NFL linebacker Javon Belcher murdered Kasandra Perkins, his 22-year-old girlfriend and mother of his three-month-old child, and then drove to the Chiefs’ training facility. He spoke with his head coach and general manager in the parking lot, and then shot himself in front of them. He is now a murderer and a coward.
It was a tragic event, but I found the immediate public reaction concerning.
The initial response focused all on Belcher, and sadly, some suggested that maybe he wasn’t fully responsible. Concussions from playing football must be the reason he killed Perkins, or he must have mental health issues, many tweeted.
Why are we so quick to want to take the blame away from the person who committed the crime and find an excuse for him?
It is an insult to those living with mental health issues to paint him with the same brush.
He had no history of mental health issues. He made an incredibly bad choice, and unfortunately, his family has to deal with the consequences.
I’ve read numerous stories about him and most of them painted him as this great success story who’d overcome the odds to play in the NFL.
I honestly don’t care what he did prior to Saturday, because none of that matters. What matters is that he killed his on-again, off-again girlfriend in cold blood.
I don’t need to hear that he was an exceptional student at university, or that he always tried to impress his mother. If he did, he failed miserably because he committed the most egregious, gutless and spineless act possible. He took someone else’s life.
A Sunday morning NFL countdown show talked about Belcher like he was the victim. It disgusted me.
There were an estimated 600 murder-suicides in the United States last year. They were not all related to concussions or mental health issues, but the majority of them were orchestrated by the hands of men.
Belcher killed the mother of his child and then took the easy way out and took his own life.
He wasn’t a “good guy,” he’s a murderer.
I don’t care what Perkins said or did to Belcher in the weeks, days and minutes leading up the moment he decided to take her life. She didn’t deserve to die, Perkins’ mother didn’t deserve to watch her die, and her daughter doesn’t deserve to grow up without a mother.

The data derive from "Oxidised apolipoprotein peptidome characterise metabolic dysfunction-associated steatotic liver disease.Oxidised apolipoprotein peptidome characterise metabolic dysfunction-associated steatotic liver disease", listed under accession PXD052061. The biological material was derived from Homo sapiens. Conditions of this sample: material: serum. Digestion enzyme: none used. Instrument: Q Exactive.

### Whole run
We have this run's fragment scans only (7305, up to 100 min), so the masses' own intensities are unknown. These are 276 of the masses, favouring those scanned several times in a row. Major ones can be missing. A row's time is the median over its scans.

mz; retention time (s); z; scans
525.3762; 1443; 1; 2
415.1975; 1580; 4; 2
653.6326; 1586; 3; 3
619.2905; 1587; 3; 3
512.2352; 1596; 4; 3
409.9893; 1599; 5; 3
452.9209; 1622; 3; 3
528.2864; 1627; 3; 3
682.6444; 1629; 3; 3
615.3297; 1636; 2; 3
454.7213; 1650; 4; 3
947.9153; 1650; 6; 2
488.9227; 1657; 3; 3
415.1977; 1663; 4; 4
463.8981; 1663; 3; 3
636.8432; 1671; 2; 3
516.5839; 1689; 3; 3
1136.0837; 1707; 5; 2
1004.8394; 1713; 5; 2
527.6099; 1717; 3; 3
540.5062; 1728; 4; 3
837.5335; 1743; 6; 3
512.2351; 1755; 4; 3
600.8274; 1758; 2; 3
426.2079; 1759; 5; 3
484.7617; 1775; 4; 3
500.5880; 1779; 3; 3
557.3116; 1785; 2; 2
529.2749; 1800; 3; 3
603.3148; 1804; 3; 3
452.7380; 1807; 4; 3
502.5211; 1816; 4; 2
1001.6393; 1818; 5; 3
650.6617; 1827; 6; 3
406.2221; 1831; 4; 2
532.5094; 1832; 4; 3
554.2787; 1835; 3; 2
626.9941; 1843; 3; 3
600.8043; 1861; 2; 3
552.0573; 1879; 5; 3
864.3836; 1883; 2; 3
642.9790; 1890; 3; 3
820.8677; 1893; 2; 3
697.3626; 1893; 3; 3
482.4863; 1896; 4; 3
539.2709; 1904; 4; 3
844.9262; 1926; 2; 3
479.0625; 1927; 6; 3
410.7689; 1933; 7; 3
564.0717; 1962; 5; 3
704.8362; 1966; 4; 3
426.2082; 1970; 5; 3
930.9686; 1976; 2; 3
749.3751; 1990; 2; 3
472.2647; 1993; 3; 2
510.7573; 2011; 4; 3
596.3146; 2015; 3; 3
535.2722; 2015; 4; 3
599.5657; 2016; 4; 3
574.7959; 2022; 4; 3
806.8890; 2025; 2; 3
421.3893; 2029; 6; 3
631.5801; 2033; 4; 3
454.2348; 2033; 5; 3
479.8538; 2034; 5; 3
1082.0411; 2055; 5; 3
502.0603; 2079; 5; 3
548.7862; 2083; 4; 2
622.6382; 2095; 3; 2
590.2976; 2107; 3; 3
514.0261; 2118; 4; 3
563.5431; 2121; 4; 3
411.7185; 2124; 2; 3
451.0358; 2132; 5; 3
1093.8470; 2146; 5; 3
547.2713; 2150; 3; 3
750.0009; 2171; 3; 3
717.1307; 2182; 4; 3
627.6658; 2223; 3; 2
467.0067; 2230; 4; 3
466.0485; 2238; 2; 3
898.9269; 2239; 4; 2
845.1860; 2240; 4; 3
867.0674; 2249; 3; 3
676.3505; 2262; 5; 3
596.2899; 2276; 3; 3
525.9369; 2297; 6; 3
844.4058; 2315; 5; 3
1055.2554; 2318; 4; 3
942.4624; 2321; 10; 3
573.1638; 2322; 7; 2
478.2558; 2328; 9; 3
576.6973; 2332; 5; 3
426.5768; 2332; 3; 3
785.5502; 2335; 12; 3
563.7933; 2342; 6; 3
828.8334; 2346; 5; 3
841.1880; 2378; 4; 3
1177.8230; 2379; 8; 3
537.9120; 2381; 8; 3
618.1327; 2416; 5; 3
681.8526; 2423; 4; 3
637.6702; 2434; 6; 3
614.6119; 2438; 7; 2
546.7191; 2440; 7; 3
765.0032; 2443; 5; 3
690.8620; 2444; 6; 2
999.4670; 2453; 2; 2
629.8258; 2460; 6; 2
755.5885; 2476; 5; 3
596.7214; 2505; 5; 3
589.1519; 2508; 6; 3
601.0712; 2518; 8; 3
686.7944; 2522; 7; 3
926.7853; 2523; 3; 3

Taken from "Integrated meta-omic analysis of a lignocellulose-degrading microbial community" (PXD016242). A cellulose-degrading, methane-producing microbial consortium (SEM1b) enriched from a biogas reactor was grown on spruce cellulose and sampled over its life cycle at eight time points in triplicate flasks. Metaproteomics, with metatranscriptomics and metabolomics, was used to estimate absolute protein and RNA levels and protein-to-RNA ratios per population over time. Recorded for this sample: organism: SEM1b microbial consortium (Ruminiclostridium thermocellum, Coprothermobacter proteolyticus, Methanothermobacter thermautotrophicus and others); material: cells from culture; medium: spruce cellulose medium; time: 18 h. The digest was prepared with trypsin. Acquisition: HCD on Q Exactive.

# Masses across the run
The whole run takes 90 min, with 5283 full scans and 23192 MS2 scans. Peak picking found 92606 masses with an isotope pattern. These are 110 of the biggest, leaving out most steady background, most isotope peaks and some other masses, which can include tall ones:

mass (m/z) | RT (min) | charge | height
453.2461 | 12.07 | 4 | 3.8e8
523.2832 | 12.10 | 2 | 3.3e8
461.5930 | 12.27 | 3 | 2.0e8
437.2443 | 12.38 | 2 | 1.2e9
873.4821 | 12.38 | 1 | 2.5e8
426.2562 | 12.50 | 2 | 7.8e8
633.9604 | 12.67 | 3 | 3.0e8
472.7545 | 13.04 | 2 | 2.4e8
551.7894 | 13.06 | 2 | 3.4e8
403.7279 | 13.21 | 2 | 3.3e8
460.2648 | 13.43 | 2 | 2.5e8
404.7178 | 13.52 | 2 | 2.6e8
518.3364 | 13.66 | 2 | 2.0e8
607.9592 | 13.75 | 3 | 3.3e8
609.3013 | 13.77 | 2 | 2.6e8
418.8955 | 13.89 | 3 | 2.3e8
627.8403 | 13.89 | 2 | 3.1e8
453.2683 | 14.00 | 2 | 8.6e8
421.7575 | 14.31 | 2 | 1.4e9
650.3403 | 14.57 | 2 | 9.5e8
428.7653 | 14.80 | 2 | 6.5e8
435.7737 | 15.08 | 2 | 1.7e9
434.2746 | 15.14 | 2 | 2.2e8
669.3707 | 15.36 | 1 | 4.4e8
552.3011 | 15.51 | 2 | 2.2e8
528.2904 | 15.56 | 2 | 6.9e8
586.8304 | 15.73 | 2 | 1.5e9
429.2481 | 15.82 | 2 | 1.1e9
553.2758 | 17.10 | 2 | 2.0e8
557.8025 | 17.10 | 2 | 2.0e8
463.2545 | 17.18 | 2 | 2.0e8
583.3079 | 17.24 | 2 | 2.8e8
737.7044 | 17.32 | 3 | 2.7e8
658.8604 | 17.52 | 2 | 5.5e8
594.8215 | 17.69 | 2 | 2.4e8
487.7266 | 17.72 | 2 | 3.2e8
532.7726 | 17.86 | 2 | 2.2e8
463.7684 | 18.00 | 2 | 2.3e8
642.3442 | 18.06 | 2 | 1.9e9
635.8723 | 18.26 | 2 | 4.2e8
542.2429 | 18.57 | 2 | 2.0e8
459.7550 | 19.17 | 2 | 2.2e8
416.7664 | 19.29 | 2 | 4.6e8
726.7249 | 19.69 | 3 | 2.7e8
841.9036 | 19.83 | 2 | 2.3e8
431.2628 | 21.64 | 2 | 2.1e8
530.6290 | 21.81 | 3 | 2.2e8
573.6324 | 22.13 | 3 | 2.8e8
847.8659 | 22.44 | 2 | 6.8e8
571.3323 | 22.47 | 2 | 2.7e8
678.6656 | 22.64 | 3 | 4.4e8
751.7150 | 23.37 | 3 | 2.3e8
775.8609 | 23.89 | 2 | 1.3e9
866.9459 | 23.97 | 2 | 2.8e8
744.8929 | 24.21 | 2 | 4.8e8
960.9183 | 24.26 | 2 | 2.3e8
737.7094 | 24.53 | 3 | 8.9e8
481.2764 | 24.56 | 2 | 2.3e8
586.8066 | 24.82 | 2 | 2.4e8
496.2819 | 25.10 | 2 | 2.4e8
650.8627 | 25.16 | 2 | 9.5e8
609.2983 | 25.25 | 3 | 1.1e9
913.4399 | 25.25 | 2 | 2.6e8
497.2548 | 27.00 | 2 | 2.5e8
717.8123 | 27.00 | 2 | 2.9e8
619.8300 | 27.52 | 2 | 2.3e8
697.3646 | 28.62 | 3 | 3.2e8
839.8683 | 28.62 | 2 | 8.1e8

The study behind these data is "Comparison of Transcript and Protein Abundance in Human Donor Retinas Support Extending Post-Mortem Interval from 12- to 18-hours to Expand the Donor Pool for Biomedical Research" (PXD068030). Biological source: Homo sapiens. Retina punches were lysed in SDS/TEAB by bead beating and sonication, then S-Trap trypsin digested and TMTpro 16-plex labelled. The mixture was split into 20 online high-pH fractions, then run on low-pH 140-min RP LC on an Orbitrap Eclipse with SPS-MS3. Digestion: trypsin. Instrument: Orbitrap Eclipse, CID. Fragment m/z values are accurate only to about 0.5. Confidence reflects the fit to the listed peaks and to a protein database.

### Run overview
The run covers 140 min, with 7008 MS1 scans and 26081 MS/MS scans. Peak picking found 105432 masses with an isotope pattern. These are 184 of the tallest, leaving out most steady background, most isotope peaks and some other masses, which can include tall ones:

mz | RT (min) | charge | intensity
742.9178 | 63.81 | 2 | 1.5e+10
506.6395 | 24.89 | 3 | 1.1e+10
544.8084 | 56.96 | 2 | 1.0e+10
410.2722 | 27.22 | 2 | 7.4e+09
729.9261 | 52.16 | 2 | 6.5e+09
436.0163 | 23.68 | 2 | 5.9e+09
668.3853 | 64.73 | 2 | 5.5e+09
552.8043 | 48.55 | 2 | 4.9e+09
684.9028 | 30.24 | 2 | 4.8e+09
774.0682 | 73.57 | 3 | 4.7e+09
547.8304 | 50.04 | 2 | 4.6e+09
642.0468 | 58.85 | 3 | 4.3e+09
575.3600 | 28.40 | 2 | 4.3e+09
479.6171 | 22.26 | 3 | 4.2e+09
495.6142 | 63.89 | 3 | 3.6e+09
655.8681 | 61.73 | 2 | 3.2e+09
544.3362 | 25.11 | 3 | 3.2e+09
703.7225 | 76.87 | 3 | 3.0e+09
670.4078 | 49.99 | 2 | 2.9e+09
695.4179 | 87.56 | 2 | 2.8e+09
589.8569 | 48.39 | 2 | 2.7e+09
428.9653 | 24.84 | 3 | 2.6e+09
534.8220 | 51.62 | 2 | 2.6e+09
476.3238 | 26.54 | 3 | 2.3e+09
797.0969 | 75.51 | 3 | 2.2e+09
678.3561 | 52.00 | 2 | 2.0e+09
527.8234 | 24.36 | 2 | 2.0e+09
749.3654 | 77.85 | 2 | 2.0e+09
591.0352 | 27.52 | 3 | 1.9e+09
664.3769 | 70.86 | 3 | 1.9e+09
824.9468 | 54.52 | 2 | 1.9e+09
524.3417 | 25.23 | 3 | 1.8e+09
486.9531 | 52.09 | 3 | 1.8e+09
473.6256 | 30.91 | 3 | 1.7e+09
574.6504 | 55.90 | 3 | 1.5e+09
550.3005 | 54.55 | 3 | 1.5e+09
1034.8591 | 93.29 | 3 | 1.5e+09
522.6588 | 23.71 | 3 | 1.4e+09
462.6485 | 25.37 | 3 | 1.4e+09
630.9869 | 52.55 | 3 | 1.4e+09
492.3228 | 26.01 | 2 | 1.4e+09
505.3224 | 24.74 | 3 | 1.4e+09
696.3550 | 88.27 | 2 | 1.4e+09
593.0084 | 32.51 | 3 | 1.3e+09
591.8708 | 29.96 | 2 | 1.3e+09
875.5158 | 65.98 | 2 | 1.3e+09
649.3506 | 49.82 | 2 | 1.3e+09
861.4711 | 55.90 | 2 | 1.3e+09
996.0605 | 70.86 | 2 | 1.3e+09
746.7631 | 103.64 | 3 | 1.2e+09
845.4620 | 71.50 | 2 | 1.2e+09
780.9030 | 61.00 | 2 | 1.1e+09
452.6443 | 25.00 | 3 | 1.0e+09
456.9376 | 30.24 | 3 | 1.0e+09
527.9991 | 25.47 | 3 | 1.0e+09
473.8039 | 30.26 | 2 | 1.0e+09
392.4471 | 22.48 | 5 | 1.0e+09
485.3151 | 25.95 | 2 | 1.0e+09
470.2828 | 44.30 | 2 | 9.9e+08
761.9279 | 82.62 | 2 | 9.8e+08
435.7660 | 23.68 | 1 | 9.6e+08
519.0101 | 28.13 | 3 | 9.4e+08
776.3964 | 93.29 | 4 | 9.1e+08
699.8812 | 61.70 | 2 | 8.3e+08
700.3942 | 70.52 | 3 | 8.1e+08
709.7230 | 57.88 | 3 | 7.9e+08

Violence against any human being is unacceptable and, frankly, despicable, but as a man, I take more offence to violence against women.
Men are not better than women, far from it, but we are physically stronger, and too many men use that strength advantage and abuse women.
Shockingly, adding a baby to a relationship increases the odds of domestic abuse.
“Pregnancy and a new baby create a high risk of femicide,” said Jan Reimer, the executive director of Alberta’s Council of Women’s Shelters.
“In fact, violence or murder by your partner is the greatest risk to maternal health in the U.S.”
I know sports are supposed to be our escape from reality; however, sometimes we need to see that while this story involves an athlete, the story is about much more than sports.
The sporting community, many of them men, need to stand up and take notice.
Belcher’s actions were extreme, but let’s not fool ourselves into thinking this isn’t an epidemic problem in our society, and even in our sports community.
Violence against women has not decreased; instead it has flatlined, according to Statistics Canada. Family violence in Canada: A statistical profile in 2010 also reported that victims of spousal abuse were less likely to report the abuse to police than they were in 2004. Only 22 per cent of victims of spousal abuse reported the incident to police.
Alberta is consistently in the top three provinces in Canada involving cases of domestic abuse and murder suicides.
These numbers are very concerning, but it isn’t just physical abuse.
How many of you have sat in your men’s league dressing room and listened to a guy brag about how his ex “won’t be getting a cent of my money. I’ll make her life a living hell.” That is just one kind of violence and it is carried out by all types of men. Few, if any of them, suffered a concussion or have mental health issues.
How many of us have had the courage to say something? Why do so many of us just sit in silence? Domestic abuse happens daily in Edmonton; however, most of us don’t want to discuss it.
“In fact, every hour of every day, a woman in Alberta will undergo some form of interpersonal violence from an ex-partner or ex-spouse,” said Reimer.
We need to change this. Gentlemen, we need to have the courage to say something when we see or hear domestic abuse. You don’t want your daughter to be the next victim.
Football is a man’s game, and I hope the men involved do more than just have a moment of silence for victims of domestic abuse prior to an NFL game.
You can listen to Gregor weekdays from 2-6 p.m. on the TEAM 1260 and read him at
© Copyright (c) The Edmonton Journal